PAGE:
In 1819, chocolatier François-Louis Cailler founded Switzerland’s very first chocolate company. While non-Swiss folks might not have heard of Maison Cailler, they’ve most certainly heard of the food giant, Nestlé, which is named after another Swiss founder, Henri Nestlé. The Cailler chocolate company was purchased by Nestlé in 1929, absorbed into what has become one of the largest food corporations in the world. But in the tiny town of Broc, Switzerland, the sign on top of this old chocolate factory still says “Cailler” and folks travel from all over the world to learn about its history and enjoy the all-you-can-eat sugar bonanza that awaits in the tasting room at the end of the tour.
I’m not gonna lie – we were there for the free chocolate samples.
Well, I shouldn’t speak for our two friends, Larisa and Romi, who accompanied us. But Travis and I were all about the samples. What is so attractive about free stuff? Even when I don’t particularly want what’s being given, if it’s free, suddenly I have to have it! So on a remarkably warm day in April, the four of us headed for Maison Cailler.
After buying slightly overpriced tickets in their bizarre, futuristic outdoor dome, we entered the main building with its wall-to-wall array of shiny, colorful chocolate bars, tins, and tourist items along every wall. Though there’s no shortage of Cailler chocolate in Switzerland, we of course took advantage of their buy-three-get-one-free deal to send some to folks back home.
Even though we hadn’t even started the official 30 minute-tour yet, I found what would be my very favorite thing at Maison Cailler – a carving of an alpine ibex (common in Switzerland) which stood nearly a meter tall in its case and was made entirely of chocolate. Amazing! It’s a good thing he was safely stashed away in his glass case or I would have nibbled off part of his horn.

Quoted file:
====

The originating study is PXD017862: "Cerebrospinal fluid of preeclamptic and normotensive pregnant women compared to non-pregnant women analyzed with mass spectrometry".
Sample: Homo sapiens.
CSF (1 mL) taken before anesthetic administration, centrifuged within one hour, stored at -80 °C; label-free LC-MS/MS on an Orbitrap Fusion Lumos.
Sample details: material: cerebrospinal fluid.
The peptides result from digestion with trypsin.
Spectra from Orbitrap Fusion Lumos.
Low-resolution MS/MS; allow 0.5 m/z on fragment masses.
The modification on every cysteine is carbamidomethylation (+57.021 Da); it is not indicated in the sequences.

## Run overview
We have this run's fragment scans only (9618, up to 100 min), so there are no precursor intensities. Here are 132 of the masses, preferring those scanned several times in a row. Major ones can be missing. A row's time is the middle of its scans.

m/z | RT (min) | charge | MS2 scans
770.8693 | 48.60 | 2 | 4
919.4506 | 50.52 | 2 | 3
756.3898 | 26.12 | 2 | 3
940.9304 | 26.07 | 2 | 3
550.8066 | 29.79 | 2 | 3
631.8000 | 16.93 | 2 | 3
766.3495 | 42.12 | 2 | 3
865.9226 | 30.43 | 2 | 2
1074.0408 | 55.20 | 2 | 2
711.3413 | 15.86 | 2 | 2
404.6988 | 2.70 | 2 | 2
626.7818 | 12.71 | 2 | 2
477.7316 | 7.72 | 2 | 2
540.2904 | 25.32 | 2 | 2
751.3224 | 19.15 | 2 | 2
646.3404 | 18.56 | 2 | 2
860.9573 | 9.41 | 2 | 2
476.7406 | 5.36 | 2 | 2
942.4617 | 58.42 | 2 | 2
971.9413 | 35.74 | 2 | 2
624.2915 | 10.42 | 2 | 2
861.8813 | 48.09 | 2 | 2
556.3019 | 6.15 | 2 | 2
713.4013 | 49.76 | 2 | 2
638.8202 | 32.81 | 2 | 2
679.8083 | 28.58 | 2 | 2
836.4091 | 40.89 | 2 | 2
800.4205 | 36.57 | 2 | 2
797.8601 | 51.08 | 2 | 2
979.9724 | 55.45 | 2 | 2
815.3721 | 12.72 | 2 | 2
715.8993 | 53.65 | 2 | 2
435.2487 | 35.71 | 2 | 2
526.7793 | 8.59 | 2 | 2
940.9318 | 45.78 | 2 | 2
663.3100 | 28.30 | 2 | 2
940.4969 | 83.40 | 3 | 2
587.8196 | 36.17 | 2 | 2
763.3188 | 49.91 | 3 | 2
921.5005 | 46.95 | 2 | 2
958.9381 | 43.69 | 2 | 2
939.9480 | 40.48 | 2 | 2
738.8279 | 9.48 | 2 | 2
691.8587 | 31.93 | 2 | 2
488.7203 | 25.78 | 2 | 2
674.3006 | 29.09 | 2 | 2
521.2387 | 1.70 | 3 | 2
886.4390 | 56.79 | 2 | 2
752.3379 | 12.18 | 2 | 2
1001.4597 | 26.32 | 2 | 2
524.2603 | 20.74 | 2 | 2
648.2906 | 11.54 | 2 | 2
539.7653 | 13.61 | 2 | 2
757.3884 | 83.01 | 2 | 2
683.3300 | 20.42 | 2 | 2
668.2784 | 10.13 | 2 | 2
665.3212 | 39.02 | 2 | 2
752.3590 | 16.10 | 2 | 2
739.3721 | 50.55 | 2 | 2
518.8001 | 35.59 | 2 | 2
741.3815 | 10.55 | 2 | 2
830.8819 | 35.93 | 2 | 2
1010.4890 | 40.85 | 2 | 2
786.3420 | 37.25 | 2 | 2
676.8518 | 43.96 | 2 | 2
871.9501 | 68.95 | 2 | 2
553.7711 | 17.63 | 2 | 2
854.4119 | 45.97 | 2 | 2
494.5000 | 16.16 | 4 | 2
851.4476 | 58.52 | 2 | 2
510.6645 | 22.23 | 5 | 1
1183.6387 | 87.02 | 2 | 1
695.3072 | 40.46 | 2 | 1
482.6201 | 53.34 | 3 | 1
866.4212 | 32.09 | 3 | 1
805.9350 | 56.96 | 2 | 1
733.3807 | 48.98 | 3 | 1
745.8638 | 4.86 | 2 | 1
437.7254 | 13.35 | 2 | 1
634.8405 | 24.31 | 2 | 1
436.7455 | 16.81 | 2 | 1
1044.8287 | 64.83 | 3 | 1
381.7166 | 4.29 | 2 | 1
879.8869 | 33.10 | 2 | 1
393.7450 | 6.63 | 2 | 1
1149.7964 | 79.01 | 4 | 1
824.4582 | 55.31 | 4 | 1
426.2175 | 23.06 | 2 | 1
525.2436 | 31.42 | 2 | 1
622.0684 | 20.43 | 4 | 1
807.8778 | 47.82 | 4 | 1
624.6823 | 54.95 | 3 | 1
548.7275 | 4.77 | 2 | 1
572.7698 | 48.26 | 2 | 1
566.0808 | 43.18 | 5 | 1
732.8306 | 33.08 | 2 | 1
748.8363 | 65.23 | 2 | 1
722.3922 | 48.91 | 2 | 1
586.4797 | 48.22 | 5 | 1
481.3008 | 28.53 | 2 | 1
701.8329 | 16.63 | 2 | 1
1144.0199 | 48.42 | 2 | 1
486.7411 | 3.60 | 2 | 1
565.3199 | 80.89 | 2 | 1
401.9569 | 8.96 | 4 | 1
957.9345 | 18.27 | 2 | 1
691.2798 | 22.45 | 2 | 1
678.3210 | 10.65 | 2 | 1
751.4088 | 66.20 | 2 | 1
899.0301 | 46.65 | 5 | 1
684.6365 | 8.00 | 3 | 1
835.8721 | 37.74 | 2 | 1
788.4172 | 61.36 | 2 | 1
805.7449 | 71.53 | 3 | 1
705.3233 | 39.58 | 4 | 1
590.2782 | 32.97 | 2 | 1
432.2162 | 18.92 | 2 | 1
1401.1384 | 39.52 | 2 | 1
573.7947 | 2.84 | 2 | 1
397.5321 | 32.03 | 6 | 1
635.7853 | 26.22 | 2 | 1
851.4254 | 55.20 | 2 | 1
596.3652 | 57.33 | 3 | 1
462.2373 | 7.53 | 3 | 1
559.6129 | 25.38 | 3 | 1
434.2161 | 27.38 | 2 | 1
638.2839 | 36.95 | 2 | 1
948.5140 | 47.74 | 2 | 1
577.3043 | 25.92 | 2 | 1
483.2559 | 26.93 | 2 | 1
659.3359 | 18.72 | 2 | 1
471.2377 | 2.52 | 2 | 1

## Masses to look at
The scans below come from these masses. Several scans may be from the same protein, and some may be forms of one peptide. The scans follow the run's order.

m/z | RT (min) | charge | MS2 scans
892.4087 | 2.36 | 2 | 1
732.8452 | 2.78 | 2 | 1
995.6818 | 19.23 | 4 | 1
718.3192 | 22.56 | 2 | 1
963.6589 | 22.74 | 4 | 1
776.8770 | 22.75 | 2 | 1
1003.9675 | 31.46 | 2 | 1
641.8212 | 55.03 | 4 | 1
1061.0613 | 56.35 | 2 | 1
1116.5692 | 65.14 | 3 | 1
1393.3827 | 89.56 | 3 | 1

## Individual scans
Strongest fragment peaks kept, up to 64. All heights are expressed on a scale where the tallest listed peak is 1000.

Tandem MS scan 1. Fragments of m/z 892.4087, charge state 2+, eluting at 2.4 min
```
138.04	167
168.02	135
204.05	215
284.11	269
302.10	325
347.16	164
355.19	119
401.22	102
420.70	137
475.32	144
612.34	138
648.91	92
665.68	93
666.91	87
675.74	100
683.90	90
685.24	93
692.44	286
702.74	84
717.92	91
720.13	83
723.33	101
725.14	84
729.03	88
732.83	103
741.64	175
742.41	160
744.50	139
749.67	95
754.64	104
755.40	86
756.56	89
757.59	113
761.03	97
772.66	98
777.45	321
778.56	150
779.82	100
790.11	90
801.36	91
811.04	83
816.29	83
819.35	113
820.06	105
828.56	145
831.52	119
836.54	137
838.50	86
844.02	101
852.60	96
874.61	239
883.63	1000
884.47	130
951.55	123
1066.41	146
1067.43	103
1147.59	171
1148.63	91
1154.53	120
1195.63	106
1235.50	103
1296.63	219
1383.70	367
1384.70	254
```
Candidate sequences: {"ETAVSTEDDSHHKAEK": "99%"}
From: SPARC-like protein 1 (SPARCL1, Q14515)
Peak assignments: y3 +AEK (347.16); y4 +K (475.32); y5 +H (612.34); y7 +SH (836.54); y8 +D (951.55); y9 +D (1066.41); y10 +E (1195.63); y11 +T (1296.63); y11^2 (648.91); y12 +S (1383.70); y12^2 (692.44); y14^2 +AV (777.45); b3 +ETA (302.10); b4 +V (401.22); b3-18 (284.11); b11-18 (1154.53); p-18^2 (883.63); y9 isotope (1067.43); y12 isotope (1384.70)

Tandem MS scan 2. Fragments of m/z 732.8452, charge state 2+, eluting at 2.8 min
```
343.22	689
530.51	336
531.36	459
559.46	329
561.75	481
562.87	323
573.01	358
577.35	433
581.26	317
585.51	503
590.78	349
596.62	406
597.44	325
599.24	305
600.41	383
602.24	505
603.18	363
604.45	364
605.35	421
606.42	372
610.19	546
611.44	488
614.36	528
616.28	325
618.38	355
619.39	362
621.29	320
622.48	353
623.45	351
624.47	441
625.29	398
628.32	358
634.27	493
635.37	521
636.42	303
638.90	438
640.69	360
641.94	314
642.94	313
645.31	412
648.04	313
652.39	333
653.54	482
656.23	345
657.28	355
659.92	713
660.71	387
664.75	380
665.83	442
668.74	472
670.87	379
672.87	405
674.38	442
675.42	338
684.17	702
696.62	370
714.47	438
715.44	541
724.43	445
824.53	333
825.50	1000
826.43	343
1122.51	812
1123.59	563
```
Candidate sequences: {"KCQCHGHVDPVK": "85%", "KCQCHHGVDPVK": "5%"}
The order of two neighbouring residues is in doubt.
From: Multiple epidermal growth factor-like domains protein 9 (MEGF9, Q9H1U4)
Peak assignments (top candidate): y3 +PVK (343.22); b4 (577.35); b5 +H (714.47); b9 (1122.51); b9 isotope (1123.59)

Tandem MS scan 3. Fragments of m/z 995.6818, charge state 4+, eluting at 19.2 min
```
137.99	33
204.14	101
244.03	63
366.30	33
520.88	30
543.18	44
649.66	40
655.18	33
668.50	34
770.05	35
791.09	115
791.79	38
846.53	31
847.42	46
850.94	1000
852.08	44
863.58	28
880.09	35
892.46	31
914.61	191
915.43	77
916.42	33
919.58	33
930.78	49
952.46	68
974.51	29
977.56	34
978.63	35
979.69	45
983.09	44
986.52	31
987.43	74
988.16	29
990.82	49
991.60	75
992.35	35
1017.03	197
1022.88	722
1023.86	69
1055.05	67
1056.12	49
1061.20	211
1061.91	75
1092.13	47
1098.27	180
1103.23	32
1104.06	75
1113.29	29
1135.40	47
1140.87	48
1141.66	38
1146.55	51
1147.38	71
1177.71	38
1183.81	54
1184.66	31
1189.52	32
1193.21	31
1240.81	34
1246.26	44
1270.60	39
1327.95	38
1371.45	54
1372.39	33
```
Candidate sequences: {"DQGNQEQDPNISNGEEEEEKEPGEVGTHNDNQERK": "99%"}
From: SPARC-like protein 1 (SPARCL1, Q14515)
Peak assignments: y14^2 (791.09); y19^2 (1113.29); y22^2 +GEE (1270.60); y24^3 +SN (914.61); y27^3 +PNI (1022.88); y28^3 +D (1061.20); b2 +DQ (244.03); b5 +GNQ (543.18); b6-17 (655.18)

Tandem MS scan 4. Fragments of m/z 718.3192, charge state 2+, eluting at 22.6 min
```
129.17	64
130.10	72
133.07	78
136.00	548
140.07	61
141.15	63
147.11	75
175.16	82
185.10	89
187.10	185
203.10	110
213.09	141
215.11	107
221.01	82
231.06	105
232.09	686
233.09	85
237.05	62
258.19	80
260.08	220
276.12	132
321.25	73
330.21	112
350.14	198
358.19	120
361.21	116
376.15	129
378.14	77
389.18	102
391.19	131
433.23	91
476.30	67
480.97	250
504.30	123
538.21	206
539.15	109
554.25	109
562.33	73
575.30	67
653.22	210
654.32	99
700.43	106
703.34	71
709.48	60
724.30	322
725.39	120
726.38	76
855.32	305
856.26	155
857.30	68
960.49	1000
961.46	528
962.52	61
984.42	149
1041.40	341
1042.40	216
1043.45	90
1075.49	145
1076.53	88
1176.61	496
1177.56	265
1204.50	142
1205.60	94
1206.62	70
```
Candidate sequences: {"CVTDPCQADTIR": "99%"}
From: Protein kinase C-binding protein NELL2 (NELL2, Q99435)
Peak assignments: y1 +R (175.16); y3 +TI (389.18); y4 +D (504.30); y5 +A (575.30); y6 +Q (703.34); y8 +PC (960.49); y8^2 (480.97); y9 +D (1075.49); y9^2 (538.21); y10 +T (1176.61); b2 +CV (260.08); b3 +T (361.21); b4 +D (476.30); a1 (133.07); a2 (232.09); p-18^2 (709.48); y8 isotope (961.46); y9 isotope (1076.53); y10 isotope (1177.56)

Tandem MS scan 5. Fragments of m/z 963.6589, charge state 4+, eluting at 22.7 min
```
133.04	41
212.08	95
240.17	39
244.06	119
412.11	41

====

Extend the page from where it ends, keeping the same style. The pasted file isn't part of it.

When the tour started, we fell in with a group of folks, all holding audio guides up to our ears to listen in our respective languages. For the next twenty minutes or so, we passed from room to room, each laid out in chronological order to illustrate the history of chocolate from its earliest pre-Mayan beginnings to its introduction in Europe in the 16th century and on to modern day production.
Exiting the last room of the “official tour,” we entered a large room with interactive displays. Different wooden cases were filled with cacao beans, different nuts, vanilla, and other ingredients used in making chocolate confections. It was fun being able to grab a handful of cacao beans to smell them and feel the oily chunks of cocoa butter.
The final section was a short walk along a conveyor belt where little log-shaped candies passed under a chocolate waterfall, were dried, and then were sealed in shiny, colorful wrappers. An employee waiting at the end of the line sat boxing up the final product, setting aside a fair number for a basket of free samples near the machine.
As nifty as all this was, I was a bit disappointed. Where was the Chocolate Room? When were we going to see Oompa Loompas? Did Maison Cailler really not have a Great Glass Elevator? Rivers of chocolate? Blueberries with children’s faces and limbs rolling along?
Apparently not. In fact, the actual chocolate production room was just a quiet, glassed-off room filled with industrial equipment, none of which was moving at all. At least the cocoa mixer was bright and colorful.
The tour ended on a good note though. I’m sure you can guess why. The very last room is the free samples room! Coincidentally, it was my favorite room and the one where we spent the most time.
Of course, just like with any good buffet, my dreams of how much free chocolate I could consume were not realistic. After 4 or 5 pieces, I was pretty much chocolated out. We stuffed “just one more piece” in our mouths, and Travis smiled to show me his beautiful brown teeth.
That alone was worth the visit.
Know Before You Go
Maison Cailler is located at Rue Jules Bellet 7, 1636 Broc, Switzerland. Tel. +41.026.921.5960
A single adult ticket costs 12 chf. 9 chf for students, disabled, elderly. Free for youth under age 16.